Some horses paw or are aggressive at feeding time, this is more than likely due to frustration/pain. They are anxious to "self-medicate"; their stomach does not feel well due to the build-up of acid or ulcers and know as soon as they start chewing and eating it will start feeling better.
The equine stomach produces acid 24 hours a day in preparation for constant uptake and can empty in as little as 15-20 minutes. Chewing activates saliva production (an alkaline substance), which buffers gastric acid. Under natural conditions with free-choice forage, the horse will produce about five gallons of saliva every day and eventually “recycle” much of the water content via re-absorption prior to excretion.
Fiber present in the stomach prevents the “splashing” of acids. The lower part of the stomach, in addition to producing the acid, receives protection by also producing mucus. The upper, or non-glandular part, has no protection and thus is more susceptible to damage by the acids. The upper portion has squamous epithelium – not dissimilar, in a way, to our skin. Having fiber and saliva in the stomach is especially important during any physical activity/ exercise which causes the splashing of acids.
Additionally, if your horse consumes hay too quickly, the particle size will not be reduced sufficiently or have a high enough saliva-to-forage ratio. Saliva plays a crucial role in digestion. Large amounts of dry matter lacking sufficient saliva can contribute to impaction colic.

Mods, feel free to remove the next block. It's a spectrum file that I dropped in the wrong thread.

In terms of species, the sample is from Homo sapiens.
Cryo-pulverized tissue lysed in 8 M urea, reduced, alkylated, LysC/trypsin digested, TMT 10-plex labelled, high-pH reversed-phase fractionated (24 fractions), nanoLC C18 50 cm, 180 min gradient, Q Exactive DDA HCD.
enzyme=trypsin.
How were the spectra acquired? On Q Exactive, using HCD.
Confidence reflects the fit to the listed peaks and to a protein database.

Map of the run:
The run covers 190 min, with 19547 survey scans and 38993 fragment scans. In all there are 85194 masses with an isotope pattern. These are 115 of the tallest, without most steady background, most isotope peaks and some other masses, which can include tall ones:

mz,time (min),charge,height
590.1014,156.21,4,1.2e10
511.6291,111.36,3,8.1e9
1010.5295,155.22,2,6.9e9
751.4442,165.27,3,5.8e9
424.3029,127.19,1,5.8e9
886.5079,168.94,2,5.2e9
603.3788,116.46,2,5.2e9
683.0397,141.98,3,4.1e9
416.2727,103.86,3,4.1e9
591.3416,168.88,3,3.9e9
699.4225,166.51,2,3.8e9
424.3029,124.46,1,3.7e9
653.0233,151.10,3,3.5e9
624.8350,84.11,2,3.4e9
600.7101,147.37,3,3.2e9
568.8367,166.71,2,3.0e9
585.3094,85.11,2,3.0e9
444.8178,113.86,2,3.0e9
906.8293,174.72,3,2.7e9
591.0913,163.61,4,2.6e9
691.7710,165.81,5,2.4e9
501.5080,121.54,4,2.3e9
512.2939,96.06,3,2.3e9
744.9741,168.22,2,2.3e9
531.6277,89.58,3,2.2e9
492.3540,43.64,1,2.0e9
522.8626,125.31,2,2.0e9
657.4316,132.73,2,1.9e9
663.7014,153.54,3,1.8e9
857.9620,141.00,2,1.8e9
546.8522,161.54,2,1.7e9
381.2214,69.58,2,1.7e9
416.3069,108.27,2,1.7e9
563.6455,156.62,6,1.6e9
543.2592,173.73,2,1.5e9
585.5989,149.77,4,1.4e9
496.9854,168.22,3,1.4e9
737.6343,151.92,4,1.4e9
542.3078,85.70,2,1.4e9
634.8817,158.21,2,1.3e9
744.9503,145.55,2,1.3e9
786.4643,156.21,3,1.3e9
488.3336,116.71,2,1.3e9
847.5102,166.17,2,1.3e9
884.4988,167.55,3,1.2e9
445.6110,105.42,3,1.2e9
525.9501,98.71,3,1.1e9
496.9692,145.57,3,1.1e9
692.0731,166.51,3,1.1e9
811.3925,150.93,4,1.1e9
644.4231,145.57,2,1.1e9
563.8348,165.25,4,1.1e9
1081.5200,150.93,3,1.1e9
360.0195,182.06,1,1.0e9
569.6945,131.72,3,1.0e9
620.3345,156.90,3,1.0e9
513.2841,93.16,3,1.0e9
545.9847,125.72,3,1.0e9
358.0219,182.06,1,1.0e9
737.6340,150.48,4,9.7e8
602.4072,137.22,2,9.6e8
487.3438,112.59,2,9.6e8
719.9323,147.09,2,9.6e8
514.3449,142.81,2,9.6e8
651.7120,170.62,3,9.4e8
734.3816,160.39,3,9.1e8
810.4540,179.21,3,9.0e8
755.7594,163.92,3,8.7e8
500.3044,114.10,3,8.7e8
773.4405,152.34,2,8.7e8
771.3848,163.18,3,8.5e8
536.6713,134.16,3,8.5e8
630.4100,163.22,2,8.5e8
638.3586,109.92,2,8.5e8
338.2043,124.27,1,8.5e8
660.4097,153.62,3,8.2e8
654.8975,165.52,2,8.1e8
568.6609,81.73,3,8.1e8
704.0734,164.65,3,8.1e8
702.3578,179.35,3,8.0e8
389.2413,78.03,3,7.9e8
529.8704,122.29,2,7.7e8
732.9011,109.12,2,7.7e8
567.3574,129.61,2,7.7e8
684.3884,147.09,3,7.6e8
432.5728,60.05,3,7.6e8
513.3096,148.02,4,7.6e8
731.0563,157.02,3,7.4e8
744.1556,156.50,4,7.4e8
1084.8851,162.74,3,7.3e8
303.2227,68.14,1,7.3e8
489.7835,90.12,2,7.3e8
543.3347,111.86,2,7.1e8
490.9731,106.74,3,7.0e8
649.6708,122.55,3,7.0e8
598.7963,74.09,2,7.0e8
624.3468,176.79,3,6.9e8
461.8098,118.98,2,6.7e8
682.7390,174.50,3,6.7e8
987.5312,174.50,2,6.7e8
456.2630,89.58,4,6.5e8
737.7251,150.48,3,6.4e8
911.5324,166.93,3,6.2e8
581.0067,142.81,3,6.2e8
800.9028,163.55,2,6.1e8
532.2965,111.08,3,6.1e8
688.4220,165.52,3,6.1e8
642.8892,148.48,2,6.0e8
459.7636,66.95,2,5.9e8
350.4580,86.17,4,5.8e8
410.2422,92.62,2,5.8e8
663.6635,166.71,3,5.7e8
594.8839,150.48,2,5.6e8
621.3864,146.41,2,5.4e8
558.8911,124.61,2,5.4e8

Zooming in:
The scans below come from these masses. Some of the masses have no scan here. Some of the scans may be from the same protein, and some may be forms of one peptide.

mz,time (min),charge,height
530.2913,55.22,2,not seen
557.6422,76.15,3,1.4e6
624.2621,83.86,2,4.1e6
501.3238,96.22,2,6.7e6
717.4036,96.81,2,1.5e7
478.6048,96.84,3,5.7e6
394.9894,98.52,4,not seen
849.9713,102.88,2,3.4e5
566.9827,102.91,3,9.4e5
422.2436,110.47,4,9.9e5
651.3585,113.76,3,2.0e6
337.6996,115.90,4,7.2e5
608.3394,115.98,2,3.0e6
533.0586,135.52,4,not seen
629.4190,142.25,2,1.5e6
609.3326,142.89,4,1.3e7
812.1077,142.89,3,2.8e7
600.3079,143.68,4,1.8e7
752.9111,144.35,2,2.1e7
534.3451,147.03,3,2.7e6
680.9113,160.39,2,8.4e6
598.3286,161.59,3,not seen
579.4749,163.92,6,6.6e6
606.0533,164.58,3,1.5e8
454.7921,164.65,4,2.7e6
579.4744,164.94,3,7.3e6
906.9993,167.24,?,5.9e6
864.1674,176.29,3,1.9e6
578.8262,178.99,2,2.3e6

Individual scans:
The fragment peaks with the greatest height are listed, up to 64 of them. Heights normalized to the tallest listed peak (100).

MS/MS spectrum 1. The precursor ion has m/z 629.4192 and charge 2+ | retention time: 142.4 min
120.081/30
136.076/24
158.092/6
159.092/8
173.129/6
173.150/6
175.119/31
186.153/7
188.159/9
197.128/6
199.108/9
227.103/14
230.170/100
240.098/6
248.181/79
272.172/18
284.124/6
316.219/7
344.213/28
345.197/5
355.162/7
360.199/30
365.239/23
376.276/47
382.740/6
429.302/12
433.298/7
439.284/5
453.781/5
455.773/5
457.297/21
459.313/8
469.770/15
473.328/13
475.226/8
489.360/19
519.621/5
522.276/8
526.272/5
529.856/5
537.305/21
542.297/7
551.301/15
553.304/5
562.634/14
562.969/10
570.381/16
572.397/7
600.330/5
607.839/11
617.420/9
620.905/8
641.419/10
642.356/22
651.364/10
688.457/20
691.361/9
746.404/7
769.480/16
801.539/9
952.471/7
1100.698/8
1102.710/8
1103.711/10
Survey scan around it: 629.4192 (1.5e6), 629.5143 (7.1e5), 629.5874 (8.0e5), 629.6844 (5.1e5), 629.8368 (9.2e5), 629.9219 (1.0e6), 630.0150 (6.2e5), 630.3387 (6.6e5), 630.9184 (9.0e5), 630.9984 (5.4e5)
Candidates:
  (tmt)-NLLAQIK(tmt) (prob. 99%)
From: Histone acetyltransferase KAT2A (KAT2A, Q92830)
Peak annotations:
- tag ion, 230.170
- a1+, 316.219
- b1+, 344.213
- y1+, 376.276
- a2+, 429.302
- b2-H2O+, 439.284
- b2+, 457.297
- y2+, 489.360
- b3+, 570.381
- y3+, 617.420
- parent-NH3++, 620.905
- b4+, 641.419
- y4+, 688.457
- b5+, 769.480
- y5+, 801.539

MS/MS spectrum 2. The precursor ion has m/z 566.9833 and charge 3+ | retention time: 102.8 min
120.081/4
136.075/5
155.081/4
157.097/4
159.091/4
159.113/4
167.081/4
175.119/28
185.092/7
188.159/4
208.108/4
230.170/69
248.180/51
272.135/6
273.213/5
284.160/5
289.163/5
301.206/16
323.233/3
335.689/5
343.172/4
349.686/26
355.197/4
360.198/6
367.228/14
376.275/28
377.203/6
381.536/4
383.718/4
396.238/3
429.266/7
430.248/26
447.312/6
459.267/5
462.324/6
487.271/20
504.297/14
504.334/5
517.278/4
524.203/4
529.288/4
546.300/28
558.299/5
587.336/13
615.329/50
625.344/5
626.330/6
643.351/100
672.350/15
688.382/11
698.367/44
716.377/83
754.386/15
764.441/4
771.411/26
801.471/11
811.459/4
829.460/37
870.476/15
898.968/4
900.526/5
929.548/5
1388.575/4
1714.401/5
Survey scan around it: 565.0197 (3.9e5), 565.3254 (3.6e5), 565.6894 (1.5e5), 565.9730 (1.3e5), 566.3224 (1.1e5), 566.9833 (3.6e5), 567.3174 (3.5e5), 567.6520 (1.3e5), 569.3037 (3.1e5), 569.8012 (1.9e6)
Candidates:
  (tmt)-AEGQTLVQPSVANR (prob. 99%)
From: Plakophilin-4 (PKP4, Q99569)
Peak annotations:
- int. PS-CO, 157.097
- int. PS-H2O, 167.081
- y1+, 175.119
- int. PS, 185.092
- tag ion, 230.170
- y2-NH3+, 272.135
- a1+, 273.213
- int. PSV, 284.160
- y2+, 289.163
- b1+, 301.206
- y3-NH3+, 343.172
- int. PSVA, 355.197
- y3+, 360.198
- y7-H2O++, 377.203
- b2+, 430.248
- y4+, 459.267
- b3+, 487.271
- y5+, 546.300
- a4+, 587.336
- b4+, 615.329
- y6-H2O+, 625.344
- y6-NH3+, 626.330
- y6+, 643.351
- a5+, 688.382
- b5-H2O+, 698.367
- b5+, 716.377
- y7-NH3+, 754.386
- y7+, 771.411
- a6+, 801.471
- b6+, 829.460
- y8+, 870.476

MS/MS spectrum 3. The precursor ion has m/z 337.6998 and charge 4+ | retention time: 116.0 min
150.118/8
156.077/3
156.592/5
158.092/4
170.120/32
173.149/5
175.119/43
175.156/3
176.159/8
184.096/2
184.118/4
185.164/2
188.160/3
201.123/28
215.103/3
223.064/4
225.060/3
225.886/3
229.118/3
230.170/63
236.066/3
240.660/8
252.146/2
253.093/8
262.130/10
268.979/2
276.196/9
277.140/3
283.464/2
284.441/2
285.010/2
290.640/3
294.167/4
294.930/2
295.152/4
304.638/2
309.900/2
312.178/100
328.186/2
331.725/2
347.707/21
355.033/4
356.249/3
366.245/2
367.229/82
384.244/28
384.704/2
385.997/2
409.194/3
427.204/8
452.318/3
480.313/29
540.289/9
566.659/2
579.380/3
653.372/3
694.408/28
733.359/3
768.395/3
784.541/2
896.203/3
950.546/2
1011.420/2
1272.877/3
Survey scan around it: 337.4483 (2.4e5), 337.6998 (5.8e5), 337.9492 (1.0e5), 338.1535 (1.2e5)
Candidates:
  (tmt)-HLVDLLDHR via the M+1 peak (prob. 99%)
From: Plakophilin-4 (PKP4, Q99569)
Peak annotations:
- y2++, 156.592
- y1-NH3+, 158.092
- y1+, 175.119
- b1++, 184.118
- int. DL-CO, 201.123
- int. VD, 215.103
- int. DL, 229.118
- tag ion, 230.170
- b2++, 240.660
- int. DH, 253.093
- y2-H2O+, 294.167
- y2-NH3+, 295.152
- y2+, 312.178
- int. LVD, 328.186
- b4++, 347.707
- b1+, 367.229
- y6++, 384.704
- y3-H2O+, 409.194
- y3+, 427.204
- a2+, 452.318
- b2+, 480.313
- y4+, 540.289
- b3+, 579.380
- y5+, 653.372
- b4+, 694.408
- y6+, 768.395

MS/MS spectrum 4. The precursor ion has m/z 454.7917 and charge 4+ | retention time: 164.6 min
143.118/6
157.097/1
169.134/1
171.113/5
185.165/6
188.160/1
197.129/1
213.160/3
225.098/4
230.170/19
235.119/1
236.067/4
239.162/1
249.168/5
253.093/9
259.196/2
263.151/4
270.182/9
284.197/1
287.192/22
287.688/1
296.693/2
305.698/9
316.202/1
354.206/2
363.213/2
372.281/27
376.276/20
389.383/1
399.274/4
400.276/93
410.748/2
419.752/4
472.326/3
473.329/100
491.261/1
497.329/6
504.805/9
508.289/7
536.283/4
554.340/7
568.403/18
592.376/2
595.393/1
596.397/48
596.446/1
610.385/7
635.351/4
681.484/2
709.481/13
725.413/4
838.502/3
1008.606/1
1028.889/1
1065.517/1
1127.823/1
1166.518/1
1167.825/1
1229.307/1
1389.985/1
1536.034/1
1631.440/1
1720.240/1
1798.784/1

Horses may also experience stress (which can cause ulcers) due to isolation; not experiencing physical interaction with other horses! Slow feeding with multiple locations levels the playing field enabling your entire herd to eat and live together full time. Equines are herd animals; they benefit physically and psychologically from direct physical interaction. Dominant members will keep the others moving as they claim various locations. The less dominant individuals will have alternate sources to eat from; this encourages movement and can decrease cortisol levels associated with stress from being physically separated from herd members. Read more about slow feeding benefits.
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